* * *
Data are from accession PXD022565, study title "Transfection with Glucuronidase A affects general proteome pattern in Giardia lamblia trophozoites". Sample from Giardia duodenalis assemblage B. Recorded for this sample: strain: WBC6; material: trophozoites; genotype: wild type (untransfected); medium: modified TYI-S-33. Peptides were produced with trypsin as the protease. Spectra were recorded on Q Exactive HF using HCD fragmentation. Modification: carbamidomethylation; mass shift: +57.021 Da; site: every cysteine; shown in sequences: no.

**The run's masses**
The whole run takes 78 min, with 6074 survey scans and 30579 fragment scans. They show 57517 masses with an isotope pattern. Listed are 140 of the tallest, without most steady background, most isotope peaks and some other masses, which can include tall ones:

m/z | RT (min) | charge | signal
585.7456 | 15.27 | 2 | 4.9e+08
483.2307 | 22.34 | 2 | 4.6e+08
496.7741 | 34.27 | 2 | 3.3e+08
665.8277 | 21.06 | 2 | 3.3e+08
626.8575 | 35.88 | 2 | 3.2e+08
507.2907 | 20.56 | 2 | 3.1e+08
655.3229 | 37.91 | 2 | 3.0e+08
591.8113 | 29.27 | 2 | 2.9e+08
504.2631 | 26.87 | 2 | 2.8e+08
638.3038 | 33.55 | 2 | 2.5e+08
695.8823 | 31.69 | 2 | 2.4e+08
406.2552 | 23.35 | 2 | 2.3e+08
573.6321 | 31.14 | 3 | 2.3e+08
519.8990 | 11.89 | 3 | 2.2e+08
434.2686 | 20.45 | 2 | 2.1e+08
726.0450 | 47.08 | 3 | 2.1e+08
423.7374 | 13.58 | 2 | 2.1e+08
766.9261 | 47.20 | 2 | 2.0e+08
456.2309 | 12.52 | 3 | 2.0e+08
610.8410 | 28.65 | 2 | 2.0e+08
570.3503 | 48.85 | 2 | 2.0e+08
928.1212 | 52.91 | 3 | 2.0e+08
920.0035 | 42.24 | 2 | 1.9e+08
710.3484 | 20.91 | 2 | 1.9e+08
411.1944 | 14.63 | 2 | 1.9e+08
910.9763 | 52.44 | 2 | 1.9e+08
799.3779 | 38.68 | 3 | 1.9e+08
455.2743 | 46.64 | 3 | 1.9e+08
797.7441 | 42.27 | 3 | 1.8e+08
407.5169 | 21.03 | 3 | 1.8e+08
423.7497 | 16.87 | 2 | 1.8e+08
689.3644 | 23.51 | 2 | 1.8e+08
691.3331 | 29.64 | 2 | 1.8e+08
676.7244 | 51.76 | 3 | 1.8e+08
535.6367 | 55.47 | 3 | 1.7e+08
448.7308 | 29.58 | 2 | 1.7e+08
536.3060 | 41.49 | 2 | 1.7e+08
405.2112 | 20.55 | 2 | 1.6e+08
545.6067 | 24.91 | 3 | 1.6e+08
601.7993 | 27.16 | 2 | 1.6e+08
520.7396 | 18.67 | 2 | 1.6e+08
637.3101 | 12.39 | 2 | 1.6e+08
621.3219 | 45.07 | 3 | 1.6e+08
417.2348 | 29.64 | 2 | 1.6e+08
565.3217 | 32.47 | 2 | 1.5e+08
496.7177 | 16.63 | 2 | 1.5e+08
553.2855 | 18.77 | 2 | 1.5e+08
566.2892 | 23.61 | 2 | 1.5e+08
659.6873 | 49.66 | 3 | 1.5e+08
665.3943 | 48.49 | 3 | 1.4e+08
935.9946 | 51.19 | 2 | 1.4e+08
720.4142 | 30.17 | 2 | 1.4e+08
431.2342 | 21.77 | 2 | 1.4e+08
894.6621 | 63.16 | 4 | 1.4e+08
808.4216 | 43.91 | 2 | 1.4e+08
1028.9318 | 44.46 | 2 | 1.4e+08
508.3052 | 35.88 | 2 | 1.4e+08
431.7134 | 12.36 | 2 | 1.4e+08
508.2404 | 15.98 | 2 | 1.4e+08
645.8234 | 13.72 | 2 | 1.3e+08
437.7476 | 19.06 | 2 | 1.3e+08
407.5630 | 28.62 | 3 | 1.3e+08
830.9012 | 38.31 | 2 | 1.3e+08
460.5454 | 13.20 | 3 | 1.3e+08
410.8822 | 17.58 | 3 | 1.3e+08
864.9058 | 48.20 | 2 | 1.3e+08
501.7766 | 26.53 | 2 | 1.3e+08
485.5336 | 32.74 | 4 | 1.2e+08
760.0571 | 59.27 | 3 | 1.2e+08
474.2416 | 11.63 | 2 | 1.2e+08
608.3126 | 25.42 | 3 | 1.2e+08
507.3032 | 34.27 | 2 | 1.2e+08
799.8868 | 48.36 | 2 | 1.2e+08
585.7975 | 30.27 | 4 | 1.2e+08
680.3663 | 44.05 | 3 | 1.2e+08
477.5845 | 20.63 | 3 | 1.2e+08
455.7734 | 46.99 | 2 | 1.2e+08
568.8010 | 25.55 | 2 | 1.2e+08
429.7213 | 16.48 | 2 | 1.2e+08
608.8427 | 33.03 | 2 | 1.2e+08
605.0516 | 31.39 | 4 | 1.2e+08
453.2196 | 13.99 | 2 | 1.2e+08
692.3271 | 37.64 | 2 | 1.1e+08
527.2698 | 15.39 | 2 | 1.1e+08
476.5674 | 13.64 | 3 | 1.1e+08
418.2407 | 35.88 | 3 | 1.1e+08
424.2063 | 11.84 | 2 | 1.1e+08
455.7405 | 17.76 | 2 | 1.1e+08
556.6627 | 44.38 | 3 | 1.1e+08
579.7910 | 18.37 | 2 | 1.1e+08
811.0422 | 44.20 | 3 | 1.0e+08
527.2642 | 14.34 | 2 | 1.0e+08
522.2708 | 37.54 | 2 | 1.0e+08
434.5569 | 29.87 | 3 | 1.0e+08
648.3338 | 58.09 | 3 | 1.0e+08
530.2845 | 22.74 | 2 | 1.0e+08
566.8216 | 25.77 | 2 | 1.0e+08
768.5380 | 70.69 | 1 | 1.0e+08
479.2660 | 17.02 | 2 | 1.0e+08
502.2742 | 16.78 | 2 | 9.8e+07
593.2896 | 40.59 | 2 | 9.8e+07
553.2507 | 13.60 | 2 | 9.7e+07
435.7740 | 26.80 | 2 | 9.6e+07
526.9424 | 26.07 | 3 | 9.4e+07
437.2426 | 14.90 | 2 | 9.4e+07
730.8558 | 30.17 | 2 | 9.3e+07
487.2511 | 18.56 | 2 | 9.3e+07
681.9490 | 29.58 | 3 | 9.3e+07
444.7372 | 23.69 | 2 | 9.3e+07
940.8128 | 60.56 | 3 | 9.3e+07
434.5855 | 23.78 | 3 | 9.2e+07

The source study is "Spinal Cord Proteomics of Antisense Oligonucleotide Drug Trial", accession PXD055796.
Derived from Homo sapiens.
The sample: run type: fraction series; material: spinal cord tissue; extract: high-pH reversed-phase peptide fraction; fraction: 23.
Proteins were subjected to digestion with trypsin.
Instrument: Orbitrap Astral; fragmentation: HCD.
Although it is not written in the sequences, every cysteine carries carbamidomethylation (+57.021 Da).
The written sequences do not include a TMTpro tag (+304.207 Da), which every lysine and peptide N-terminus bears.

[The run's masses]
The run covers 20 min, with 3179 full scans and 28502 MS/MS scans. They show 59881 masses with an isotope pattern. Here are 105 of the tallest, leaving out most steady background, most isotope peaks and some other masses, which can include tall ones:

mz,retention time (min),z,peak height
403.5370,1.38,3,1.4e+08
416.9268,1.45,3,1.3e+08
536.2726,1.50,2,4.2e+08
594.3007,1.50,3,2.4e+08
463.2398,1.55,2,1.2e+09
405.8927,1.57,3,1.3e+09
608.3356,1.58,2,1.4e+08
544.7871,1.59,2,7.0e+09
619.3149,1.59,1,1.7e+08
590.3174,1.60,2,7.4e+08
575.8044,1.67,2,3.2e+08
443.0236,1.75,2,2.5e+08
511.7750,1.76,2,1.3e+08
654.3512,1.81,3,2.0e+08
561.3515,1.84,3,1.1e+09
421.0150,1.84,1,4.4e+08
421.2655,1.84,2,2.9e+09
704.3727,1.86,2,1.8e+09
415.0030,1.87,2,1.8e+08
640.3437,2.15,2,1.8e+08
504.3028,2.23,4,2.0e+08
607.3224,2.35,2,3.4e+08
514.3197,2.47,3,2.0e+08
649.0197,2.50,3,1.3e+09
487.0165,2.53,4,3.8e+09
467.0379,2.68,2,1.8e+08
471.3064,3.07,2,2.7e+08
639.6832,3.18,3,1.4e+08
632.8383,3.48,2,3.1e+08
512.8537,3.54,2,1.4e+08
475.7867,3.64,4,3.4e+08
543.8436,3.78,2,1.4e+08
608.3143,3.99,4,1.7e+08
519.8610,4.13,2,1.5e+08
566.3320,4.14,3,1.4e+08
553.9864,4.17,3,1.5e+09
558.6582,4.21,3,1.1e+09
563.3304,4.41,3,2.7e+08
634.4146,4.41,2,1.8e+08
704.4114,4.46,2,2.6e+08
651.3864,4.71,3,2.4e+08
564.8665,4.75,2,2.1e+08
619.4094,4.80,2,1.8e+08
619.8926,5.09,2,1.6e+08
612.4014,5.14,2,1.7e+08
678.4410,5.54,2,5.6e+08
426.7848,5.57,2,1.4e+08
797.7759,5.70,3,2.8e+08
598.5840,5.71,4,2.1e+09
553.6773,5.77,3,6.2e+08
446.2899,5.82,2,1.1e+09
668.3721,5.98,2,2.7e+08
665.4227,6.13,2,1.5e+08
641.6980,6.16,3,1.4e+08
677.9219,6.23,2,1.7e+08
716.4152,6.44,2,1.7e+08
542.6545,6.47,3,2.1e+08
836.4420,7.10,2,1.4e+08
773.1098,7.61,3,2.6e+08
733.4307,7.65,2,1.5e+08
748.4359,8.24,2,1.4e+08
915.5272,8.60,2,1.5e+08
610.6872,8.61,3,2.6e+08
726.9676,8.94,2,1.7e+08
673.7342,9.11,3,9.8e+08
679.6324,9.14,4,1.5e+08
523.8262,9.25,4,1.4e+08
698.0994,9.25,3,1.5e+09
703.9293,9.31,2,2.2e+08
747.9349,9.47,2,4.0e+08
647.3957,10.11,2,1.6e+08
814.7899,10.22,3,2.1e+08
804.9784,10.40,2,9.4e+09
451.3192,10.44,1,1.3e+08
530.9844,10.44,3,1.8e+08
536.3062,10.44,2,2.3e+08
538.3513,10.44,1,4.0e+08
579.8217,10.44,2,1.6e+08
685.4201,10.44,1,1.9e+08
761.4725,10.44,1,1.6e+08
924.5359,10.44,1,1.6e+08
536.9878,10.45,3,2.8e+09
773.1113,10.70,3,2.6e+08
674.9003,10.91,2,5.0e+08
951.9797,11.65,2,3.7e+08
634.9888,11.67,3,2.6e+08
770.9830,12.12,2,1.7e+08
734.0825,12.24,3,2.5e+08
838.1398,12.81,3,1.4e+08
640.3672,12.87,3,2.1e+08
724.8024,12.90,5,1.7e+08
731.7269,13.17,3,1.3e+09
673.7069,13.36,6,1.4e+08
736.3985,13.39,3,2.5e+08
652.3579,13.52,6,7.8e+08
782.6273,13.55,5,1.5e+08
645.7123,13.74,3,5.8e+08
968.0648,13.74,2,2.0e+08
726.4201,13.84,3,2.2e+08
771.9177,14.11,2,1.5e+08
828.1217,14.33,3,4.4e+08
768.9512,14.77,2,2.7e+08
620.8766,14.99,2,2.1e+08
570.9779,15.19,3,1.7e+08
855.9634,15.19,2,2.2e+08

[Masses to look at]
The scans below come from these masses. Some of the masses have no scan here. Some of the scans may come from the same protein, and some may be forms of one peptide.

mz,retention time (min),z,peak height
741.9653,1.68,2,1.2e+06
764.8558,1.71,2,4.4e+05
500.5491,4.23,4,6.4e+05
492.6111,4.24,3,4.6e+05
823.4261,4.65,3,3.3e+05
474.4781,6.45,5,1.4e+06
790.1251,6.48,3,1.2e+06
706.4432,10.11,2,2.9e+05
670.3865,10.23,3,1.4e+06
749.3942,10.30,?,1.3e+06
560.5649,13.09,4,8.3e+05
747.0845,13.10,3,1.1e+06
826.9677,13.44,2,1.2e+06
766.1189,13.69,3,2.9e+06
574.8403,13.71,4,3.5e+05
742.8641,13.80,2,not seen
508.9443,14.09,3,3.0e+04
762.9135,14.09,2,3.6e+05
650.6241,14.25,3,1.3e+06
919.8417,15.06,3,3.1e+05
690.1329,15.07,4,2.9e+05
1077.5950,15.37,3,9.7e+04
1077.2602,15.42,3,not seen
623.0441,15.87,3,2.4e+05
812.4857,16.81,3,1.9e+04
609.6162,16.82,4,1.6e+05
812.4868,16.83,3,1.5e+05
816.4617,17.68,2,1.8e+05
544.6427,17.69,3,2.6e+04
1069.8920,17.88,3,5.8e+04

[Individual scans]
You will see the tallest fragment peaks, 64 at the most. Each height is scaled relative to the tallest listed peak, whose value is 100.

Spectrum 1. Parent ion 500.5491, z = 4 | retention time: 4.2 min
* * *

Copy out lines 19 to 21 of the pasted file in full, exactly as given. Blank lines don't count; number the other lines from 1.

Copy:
434.2686 | 20.45 | 2 | 2.1e+08
726.0450 | 47.08 | 3 | 2.1e+08
423.7374 | 13.58 | 2 | 2.1e+08